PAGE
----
Saturday, 26 September 2020

Merck & WEHI discover novel class of Candidate Anti Malaria Agents

06 March 2020 | News

Preclinical Data on Candidate Anti Malaria Agents Published in Cell Host & Microbe

Source: Pixabay

Source: Pixabay

Merck and Australia’s leading biomedical research organisations Walter and Eliza Hall Institute of Medical Research in Melbourne, Australia has announced the publication of research on the discovery of a novel class of candidate antimalarial agents that block multiple stages of the lifecycle of the parasite that causes the disease. Specifically, they identified novel dual inhibitors of plasmepsins IX and X (PMIX and PMX), two proteases that are essential to Plasmodium falciparum, the predominant cause of the most severe form of the disease.

The research was published in the latest issue of the peer-reviewed journal Cell Host & Microbe.

Professor Alan F. Cowman, Ph.D., Deputy Director, Science Strategy, Division of Infectious Diseases and Immune Defence at the Walter and Eliza Hall Institute of Medical Research and study co-author said, “Our goal is to develop new antimalarial treatments that will kill the parasite once it’s present inside the human body, and we’re excited to be working with Merck scientists and other leaders in the field to advance this novel class of compounds that inhibit PMIX and PMX. With drug resistance a continuing concern in our malaria-endemic world, a drug regimen that could act on novel targets at multiple stages of the malaria parasite’s lifecycle would not only enhance the utility of the regimen but may potentially help eliminate a major cause of malaria in the future.”

Dr David B. Olsen, Distinguished Scientist, Infectious Diseases Discovery, Merck Research Laboratories and study co-author said, “Resistance against existing treatments remains a concern, underscoring the need for new antimalarial drugs with novel mechanisms of action that can be used to treat, eliminate and eradicate malaria. We are excited about the potential of novel dual inhibitors of PMIX and PMX as potential drugs for the treatment and prevention of malaria infection.”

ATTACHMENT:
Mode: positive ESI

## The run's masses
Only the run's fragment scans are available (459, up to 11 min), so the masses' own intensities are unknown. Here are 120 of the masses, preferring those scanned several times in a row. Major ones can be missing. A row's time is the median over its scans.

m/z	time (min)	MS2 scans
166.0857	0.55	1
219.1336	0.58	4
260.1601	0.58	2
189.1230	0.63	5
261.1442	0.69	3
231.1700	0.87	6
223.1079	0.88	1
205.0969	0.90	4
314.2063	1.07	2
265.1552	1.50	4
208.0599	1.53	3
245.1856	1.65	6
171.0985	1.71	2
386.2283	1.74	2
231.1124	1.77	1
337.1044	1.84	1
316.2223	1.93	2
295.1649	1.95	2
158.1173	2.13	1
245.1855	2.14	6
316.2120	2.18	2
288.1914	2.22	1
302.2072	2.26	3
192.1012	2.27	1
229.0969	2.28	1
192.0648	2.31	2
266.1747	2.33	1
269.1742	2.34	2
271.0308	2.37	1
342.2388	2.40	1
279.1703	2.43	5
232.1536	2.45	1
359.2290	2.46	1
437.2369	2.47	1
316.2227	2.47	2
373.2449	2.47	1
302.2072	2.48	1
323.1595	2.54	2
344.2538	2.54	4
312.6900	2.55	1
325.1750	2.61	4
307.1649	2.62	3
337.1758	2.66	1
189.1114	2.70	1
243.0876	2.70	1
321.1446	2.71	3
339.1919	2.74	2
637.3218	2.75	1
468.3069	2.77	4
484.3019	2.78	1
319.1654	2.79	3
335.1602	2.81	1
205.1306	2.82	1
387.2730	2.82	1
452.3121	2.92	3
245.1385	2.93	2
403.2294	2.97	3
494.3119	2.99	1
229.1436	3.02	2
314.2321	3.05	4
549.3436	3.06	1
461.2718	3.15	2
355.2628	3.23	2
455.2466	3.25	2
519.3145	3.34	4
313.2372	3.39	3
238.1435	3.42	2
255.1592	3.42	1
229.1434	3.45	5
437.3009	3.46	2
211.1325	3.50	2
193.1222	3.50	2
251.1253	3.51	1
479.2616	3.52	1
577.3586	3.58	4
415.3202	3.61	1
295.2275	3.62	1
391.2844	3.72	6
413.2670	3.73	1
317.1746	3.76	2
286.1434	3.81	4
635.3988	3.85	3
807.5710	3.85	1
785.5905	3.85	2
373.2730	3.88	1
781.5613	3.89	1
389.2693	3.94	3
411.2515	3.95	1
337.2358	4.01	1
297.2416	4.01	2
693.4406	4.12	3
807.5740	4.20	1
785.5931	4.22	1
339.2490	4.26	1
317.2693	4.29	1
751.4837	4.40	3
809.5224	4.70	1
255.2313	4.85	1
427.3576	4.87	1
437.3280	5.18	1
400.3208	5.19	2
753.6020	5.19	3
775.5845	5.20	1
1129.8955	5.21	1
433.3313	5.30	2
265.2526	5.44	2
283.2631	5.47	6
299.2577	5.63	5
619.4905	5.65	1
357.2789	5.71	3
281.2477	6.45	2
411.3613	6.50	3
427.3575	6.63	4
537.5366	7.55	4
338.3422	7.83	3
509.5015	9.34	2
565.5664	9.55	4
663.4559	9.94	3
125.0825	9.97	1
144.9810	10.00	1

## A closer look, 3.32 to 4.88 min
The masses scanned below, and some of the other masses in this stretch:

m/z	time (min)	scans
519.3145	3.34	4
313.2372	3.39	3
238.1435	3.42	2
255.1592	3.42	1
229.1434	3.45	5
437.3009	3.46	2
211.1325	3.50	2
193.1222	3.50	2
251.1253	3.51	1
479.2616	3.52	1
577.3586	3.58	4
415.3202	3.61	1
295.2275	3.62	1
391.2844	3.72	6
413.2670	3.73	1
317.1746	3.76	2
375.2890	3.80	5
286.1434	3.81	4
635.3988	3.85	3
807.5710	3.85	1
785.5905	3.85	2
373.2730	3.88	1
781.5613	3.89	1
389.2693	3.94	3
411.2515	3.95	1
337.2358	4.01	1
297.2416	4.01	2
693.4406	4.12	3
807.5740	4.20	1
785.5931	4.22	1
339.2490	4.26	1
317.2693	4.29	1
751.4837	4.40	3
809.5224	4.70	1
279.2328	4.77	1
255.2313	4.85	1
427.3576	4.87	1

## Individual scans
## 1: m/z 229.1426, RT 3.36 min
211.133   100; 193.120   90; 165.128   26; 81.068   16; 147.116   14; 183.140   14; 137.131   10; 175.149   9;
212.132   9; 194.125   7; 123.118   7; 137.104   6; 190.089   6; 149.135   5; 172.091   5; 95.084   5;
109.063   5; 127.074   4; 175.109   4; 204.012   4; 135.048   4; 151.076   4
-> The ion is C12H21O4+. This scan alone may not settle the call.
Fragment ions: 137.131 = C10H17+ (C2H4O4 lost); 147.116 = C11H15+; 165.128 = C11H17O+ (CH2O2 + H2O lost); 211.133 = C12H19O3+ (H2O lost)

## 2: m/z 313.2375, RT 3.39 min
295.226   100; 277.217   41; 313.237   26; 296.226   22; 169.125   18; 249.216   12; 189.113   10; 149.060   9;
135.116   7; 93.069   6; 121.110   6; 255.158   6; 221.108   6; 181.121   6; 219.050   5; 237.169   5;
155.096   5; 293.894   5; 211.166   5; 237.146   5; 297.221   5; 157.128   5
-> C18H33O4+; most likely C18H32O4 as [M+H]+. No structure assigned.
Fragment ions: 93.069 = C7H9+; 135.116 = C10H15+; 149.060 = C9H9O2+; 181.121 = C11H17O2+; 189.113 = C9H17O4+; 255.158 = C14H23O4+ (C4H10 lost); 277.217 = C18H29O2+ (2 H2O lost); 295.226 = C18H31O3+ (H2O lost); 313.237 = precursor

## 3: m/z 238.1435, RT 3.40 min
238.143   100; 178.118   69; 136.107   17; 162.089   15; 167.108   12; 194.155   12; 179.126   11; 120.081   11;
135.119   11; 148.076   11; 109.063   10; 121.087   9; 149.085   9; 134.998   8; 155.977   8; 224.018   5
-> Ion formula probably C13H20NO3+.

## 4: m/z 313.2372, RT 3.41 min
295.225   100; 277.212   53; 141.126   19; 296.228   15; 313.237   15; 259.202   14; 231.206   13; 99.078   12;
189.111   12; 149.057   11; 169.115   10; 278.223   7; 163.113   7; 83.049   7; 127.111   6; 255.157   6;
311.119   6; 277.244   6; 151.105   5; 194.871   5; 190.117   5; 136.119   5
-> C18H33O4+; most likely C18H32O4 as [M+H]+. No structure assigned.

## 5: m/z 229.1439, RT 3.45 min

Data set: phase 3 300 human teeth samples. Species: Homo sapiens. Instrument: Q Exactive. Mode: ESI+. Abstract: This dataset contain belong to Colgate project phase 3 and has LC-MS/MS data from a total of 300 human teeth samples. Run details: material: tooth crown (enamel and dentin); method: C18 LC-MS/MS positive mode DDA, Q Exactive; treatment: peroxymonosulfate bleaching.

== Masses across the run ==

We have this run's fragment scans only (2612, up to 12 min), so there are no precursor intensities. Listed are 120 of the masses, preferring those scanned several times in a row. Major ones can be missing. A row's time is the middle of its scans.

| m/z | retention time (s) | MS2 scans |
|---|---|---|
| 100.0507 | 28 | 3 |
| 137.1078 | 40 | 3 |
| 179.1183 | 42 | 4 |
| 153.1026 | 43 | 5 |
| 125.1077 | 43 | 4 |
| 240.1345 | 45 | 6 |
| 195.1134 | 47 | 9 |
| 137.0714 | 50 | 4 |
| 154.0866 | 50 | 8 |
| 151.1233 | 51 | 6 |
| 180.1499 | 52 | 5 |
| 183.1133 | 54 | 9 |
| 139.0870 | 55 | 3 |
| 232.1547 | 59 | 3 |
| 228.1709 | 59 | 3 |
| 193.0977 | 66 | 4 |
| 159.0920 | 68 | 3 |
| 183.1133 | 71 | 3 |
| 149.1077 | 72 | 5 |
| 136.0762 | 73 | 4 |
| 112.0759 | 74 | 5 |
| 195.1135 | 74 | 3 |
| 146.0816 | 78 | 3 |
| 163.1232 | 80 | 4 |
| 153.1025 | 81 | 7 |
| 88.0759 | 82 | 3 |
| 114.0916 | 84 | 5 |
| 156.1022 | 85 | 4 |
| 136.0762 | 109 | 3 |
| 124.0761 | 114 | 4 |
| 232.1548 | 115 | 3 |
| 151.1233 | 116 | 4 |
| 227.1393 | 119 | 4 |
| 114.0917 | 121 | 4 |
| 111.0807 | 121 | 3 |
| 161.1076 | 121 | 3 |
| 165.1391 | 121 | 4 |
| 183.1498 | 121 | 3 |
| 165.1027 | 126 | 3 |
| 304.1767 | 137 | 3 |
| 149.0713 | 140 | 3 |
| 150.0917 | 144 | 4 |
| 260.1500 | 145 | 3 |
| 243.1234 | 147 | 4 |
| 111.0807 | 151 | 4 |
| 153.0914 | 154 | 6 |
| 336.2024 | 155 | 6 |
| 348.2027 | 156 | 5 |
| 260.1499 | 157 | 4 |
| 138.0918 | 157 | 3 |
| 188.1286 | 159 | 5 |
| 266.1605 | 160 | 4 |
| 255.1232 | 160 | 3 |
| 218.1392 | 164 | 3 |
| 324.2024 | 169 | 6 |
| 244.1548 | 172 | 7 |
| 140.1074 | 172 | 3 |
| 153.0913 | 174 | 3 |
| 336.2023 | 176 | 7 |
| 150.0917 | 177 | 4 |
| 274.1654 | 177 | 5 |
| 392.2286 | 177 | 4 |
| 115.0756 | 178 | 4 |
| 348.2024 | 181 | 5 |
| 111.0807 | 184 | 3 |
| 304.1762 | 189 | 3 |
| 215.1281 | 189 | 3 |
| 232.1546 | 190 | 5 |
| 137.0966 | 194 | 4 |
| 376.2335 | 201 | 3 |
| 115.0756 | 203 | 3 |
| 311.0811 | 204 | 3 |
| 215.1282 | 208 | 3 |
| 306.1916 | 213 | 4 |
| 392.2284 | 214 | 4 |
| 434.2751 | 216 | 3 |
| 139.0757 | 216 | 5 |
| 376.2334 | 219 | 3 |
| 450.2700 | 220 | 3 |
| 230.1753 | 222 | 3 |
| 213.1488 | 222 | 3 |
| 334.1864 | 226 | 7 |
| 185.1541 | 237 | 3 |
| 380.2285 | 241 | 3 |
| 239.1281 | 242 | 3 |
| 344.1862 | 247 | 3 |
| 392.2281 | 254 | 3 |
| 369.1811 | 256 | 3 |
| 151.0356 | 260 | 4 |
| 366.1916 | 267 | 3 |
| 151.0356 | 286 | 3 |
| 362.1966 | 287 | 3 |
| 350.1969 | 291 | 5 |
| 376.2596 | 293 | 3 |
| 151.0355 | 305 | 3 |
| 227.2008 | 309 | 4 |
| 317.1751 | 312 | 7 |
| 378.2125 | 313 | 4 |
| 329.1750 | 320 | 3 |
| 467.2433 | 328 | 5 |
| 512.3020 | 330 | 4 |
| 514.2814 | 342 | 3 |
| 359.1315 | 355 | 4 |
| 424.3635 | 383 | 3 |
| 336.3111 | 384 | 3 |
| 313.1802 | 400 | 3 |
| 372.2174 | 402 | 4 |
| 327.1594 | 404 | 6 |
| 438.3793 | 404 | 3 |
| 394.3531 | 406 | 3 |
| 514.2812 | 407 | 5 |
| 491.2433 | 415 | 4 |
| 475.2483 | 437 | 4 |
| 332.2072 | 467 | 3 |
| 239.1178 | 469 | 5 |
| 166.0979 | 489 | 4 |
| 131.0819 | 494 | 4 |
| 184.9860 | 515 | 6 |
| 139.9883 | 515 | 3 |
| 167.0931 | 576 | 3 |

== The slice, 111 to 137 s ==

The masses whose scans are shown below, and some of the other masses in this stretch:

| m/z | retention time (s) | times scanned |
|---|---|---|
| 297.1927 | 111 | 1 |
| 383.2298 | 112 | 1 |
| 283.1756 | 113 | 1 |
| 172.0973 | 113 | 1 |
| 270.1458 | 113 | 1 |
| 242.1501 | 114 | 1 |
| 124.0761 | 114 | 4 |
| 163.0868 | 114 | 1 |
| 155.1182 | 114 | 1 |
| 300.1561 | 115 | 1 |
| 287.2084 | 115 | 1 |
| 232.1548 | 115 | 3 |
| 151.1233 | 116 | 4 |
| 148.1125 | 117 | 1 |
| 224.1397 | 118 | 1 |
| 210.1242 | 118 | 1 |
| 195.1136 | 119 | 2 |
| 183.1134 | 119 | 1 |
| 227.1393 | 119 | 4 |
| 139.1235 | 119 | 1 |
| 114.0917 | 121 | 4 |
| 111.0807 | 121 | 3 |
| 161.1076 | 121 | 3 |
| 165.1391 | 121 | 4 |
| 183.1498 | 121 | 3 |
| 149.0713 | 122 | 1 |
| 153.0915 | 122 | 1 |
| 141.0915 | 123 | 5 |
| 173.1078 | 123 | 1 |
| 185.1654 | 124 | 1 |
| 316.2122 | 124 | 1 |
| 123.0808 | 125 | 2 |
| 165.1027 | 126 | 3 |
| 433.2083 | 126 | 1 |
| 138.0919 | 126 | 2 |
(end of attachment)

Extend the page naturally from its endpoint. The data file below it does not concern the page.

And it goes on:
In the blood, successive broods of malaria-causing parasites grow inside erythrocytes (red blood cells) and destroy them, releasing daughter parasites, called merozoites, that continue the cycle by invading other erythrocytes. Plasmepsins PMIX and PMX are targets in antimalarial drug discovery because they are involved in the process in which the malaria parasite invades erythrocytes and also in egress of the parasite from cells. Inhibiting PMIX and PMX blocks this process, as well as prevents maturation of certain proteins required for replication. Proper functioning of PMX is also required within merozoites to enter fresh erythrocytes.

In this preclinical research, scientists from Merck and the Walter and Eliza Hall Institute of Medical Research and the Swiss Tropical and Public Health Institute in Basel, screened a targeted library of protease inhibitors that kill the P. falciparum parasite. The two most potent in inhibiting the replication of P. falciparum in vitro were administered to mice to determine in vivo activity against P. berghei infection (a parasite that causes malaria in rodents). Although both compounds suppressed P. berghei parasitemia, they did not have desirable pharmacokinetic attributes.

The collaborative research was funded in part by the Wellcome Trust (UK), National Health and Medical Research Council (Australia) and the Victorian Government (Australia).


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